Friday, December 23, 2011

Heirloom Week: Lebkuchen

 If any cookie spells tradition in the Brick house, it's a lightly-spiced 'gingerbread' cookie I first tasted at a coffee bar in Nuremberg, Germany, back in my college years. Lebkuchen may remind you of molasses cookies, but they're really a mix of honey, ground nuts and the ginger-related spices. In old times, monks would mix old honey (at least 6 months fermented) with flour, and let the mixture mellow for a few months before baking the cookies. I've tried this, as well, with success. So if your time is limited right now (who's isn't?), mix up the dough, then put it in the freezer. Roll out the cookies a month or two from now, instead, and enjoy them during a winter snowstorm. They're incredible, and worth the extra work.

(Thanks to Epicurious for this basic recipe)

For nut flour
  • 3/4 cup hazelnuts (3 1/2 oz)
  • 3/4 cup sliced almonds (2 1/2 oz)
  • 2 3/4 cups all-purpose flour
  • 3 tablespoons unsweetened cocoa powder
  • 1 tablespoon ground cinnamon
  • 1 teaspoon ground ginger
  • 1/2 teaspoon ground cloves
  • 3/4 teaspoon salt
  • 1/2 teaspoon baking powder
  • 1/4 teaspoon baking soda

For cookies
  • 1 cup packed dark brown sugar
  • 3/4 cup mild honey
  • 1/2 stick (1/4 cup) unsalted butter, softened
  • 2 large eggs
  • 1/2 cup finely chopped fine-quality mixed candied fruit such as citron, orange, and lemon*
  • 4 (11 1/2- by 8 1/4-inch) sheets edible rice paper, cut with scissors into 32 (2 1/2-inch) rounds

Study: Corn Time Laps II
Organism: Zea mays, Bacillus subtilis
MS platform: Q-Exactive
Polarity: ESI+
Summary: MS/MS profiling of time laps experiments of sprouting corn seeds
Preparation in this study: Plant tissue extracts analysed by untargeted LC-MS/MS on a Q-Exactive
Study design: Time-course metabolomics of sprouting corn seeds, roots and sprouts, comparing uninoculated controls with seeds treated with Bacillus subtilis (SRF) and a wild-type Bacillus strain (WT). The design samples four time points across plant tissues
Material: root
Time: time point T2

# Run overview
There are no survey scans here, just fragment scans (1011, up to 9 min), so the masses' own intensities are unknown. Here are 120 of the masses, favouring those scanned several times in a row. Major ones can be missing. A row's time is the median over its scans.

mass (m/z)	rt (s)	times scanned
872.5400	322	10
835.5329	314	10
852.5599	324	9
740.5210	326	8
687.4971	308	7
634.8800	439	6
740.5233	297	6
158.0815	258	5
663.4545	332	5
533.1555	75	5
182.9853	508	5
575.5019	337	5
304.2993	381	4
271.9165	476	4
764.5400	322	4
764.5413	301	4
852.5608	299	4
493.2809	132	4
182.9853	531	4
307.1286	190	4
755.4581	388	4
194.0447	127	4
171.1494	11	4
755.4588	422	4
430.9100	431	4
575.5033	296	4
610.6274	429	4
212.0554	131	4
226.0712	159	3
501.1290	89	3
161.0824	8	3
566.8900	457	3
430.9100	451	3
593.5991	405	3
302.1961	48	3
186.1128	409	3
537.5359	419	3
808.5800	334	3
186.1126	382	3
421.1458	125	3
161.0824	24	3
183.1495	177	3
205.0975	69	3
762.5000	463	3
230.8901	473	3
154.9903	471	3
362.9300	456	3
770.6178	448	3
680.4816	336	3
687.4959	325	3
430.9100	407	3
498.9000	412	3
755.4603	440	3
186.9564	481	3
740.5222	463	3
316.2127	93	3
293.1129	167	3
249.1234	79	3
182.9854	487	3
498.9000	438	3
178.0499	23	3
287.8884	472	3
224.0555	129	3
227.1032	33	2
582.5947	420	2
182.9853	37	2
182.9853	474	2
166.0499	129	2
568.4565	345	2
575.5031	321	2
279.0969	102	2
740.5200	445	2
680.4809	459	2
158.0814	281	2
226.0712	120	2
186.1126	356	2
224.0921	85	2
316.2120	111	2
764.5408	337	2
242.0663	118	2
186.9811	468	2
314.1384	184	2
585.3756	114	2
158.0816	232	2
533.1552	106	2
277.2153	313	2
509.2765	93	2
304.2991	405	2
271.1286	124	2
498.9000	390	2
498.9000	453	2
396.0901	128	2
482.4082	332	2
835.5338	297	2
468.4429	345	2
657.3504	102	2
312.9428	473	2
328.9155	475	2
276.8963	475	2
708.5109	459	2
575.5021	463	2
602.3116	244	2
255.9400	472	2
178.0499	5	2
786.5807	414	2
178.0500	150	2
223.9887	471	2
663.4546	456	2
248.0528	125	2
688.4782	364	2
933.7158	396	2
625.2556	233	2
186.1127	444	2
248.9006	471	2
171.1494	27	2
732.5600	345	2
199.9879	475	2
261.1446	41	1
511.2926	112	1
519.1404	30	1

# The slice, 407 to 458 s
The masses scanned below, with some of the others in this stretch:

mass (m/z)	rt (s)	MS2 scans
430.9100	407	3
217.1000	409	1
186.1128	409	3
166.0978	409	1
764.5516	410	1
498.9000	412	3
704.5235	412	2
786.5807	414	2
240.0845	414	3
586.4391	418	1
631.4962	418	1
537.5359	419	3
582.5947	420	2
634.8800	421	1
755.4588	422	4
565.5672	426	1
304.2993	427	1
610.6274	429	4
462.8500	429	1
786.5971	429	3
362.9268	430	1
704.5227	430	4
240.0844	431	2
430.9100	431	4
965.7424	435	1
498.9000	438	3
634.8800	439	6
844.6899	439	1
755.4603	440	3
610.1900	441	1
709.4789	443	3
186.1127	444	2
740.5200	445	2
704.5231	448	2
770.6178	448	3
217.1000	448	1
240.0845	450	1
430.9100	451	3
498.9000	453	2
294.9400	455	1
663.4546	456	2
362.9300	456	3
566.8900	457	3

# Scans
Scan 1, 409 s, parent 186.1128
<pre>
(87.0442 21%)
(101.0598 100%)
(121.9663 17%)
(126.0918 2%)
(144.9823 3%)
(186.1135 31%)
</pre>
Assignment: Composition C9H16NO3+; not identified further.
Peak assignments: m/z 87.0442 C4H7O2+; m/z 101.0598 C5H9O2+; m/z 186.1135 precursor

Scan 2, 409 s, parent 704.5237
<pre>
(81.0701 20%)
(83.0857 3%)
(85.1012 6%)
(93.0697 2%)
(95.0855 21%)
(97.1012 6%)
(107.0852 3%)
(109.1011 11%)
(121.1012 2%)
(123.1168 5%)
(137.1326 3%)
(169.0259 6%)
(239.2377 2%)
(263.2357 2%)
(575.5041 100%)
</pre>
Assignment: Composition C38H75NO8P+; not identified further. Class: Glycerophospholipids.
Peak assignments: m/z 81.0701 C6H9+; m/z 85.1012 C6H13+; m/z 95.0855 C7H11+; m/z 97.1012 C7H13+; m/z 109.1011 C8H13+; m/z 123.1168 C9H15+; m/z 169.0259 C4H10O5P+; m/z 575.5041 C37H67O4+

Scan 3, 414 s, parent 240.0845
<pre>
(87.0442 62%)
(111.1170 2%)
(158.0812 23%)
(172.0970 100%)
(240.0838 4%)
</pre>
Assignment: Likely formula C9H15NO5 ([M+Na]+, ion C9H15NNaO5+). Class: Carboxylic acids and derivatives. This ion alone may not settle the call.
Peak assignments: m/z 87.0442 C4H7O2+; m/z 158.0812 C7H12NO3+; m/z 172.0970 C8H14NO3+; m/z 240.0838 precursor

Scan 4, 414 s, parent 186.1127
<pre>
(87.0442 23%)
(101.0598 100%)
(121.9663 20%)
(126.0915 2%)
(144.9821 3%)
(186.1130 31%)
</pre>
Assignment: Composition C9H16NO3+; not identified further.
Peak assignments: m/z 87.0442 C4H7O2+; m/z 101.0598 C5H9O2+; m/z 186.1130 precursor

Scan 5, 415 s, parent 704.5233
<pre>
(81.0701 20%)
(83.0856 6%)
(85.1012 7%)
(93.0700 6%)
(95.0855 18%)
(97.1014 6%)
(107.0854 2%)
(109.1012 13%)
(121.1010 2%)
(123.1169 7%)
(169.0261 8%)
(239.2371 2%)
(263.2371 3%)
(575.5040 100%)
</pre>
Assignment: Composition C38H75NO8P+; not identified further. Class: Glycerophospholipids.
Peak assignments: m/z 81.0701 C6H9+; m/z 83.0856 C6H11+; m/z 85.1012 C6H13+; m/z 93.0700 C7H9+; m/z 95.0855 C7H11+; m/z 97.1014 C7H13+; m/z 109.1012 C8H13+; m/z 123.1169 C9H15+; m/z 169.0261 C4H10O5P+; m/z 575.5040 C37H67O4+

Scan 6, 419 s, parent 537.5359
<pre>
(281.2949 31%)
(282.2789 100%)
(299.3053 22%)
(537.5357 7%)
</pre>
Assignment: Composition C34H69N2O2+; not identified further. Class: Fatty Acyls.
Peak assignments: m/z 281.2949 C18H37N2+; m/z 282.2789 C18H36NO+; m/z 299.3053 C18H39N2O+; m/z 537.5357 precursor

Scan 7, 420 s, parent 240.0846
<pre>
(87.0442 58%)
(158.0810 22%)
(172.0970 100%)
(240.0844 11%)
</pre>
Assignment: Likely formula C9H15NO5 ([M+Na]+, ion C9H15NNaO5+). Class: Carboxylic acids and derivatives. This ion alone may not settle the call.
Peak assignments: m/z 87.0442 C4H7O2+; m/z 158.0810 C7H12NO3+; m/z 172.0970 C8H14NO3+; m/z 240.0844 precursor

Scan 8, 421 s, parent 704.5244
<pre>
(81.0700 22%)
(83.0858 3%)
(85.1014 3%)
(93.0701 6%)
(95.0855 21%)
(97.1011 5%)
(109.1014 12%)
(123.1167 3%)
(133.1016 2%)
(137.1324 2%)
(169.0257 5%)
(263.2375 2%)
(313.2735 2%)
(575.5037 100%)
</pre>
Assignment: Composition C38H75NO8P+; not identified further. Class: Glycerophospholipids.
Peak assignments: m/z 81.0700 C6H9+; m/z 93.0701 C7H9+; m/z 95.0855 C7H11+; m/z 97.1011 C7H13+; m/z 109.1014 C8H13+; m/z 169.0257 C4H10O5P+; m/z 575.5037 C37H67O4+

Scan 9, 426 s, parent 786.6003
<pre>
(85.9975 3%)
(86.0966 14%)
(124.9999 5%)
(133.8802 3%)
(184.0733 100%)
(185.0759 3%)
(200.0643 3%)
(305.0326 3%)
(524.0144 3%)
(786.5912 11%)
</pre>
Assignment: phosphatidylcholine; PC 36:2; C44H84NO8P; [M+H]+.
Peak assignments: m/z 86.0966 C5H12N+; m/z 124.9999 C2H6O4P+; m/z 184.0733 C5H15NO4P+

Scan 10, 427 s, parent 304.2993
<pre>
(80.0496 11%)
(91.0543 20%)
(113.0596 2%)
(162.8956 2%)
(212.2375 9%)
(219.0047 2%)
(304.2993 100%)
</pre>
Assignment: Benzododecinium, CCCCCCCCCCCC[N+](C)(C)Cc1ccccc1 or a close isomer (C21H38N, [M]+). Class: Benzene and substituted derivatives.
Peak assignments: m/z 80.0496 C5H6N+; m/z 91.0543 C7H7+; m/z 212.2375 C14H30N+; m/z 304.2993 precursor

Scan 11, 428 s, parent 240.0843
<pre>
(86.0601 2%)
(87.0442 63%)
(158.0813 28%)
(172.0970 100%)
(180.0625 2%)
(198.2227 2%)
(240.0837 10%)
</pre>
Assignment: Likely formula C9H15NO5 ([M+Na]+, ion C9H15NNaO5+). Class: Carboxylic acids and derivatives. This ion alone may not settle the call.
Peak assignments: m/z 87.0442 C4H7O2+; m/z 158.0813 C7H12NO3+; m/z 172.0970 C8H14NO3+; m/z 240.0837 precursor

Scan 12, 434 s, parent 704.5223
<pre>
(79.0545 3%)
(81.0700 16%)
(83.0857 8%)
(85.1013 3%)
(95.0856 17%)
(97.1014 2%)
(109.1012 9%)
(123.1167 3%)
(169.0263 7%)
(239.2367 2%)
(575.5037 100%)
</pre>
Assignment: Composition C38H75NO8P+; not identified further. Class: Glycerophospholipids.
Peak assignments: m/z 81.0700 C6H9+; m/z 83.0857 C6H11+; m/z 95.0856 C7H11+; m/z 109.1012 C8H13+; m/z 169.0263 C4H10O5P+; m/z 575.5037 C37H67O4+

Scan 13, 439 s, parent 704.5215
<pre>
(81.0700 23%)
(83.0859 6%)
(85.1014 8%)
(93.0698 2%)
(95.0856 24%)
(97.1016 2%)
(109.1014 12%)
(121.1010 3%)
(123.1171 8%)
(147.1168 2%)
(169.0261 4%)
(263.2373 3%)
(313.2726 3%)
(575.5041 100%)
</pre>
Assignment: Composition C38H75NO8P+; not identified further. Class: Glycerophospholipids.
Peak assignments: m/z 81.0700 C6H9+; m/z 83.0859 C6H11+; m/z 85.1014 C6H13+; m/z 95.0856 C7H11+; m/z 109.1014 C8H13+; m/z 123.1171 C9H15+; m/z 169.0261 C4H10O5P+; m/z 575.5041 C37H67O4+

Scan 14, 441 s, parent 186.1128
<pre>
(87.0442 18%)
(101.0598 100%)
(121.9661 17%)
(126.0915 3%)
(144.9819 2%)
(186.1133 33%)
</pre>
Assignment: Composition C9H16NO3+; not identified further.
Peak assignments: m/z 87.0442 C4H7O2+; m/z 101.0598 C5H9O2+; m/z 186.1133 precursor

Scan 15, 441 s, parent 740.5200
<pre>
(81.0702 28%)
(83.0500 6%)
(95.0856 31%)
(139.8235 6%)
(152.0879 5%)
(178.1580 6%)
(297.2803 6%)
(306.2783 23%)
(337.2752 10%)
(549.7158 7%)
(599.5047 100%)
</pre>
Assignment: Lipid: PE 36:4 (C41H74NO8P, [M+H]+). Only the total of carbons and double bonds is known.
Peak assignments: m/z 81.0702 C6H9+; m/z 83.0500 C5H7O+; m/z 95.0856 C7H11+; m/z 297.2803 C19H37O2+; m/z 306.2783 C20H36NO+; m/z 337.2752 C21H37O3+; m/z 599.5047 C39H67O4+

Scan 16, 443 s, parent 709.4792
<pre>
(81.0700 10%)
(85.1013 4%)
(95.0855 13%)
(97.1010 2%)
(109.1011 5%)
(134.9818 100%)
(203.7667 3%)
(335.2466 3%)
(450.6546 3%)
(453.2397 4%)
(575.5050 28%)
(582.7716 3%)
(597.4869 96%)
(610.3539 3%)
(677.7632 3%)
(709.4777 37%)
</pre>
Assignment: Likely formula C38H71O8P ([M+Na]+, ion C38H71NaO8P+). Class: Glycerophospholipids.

For icing
  • 2 cups confectioners sugar
  • 3 tablespoons water

Make nut flour:
Finely grind nuts with remaining nut flour ingredients in a food processor.
Make dough:
Beat together brown sugar, honey, and butter in a large bowl with an electric mixer at medium-high speed until creamy. Add eggs 1 at a time, beating well after each addition. Mix in nut flour at low speed until just blended, then stir in candied fruit.
Preheat oven to 350°F.
Arrange rice-paper rounds, shiny sides down, on 2 large baking sheets. Roll level 2-tablespoon amounts of dough into balls with dampened hands, then put 1 on each paper round and flatten slightly (dough will spread to cover paper during baking).
Bake cookies in upper and lower thirds of oven, switching position of sheets halfway through baking, until surface no longer appears wet, about 15 minutes total. Transfer to racks to cool.
Ice cookies:
Sift confectioners sugar into a bowl, then stir in water until smooth. Evenly brush tops of cooled cookies with icing. Let icing set, about 1 hour. 

* Available at Fauchon (212-308-5919) or The Baker's Catalogue (800-827-6836).
Cooks' note: • These cookies improve with age but icing will darken. If making ahead, do not ice until day of serving. Cookies keep, layered between sheets of wax paper, in an airtight container 1 month. 
   Editor's note: Instead of rice paper, the Germans use a round edible disk I heard described as 'gebaken.' Feel free to substitute these, instead. The cookies are also wonderful iced with melted bittersweet chocolate.

Lebkuchen hearts, Santas and other shapes are a favorite at
'Christ Kindl Markts' in Austria and Germany. Photo from Wikipedia; read more about Lebkuchen's origins here.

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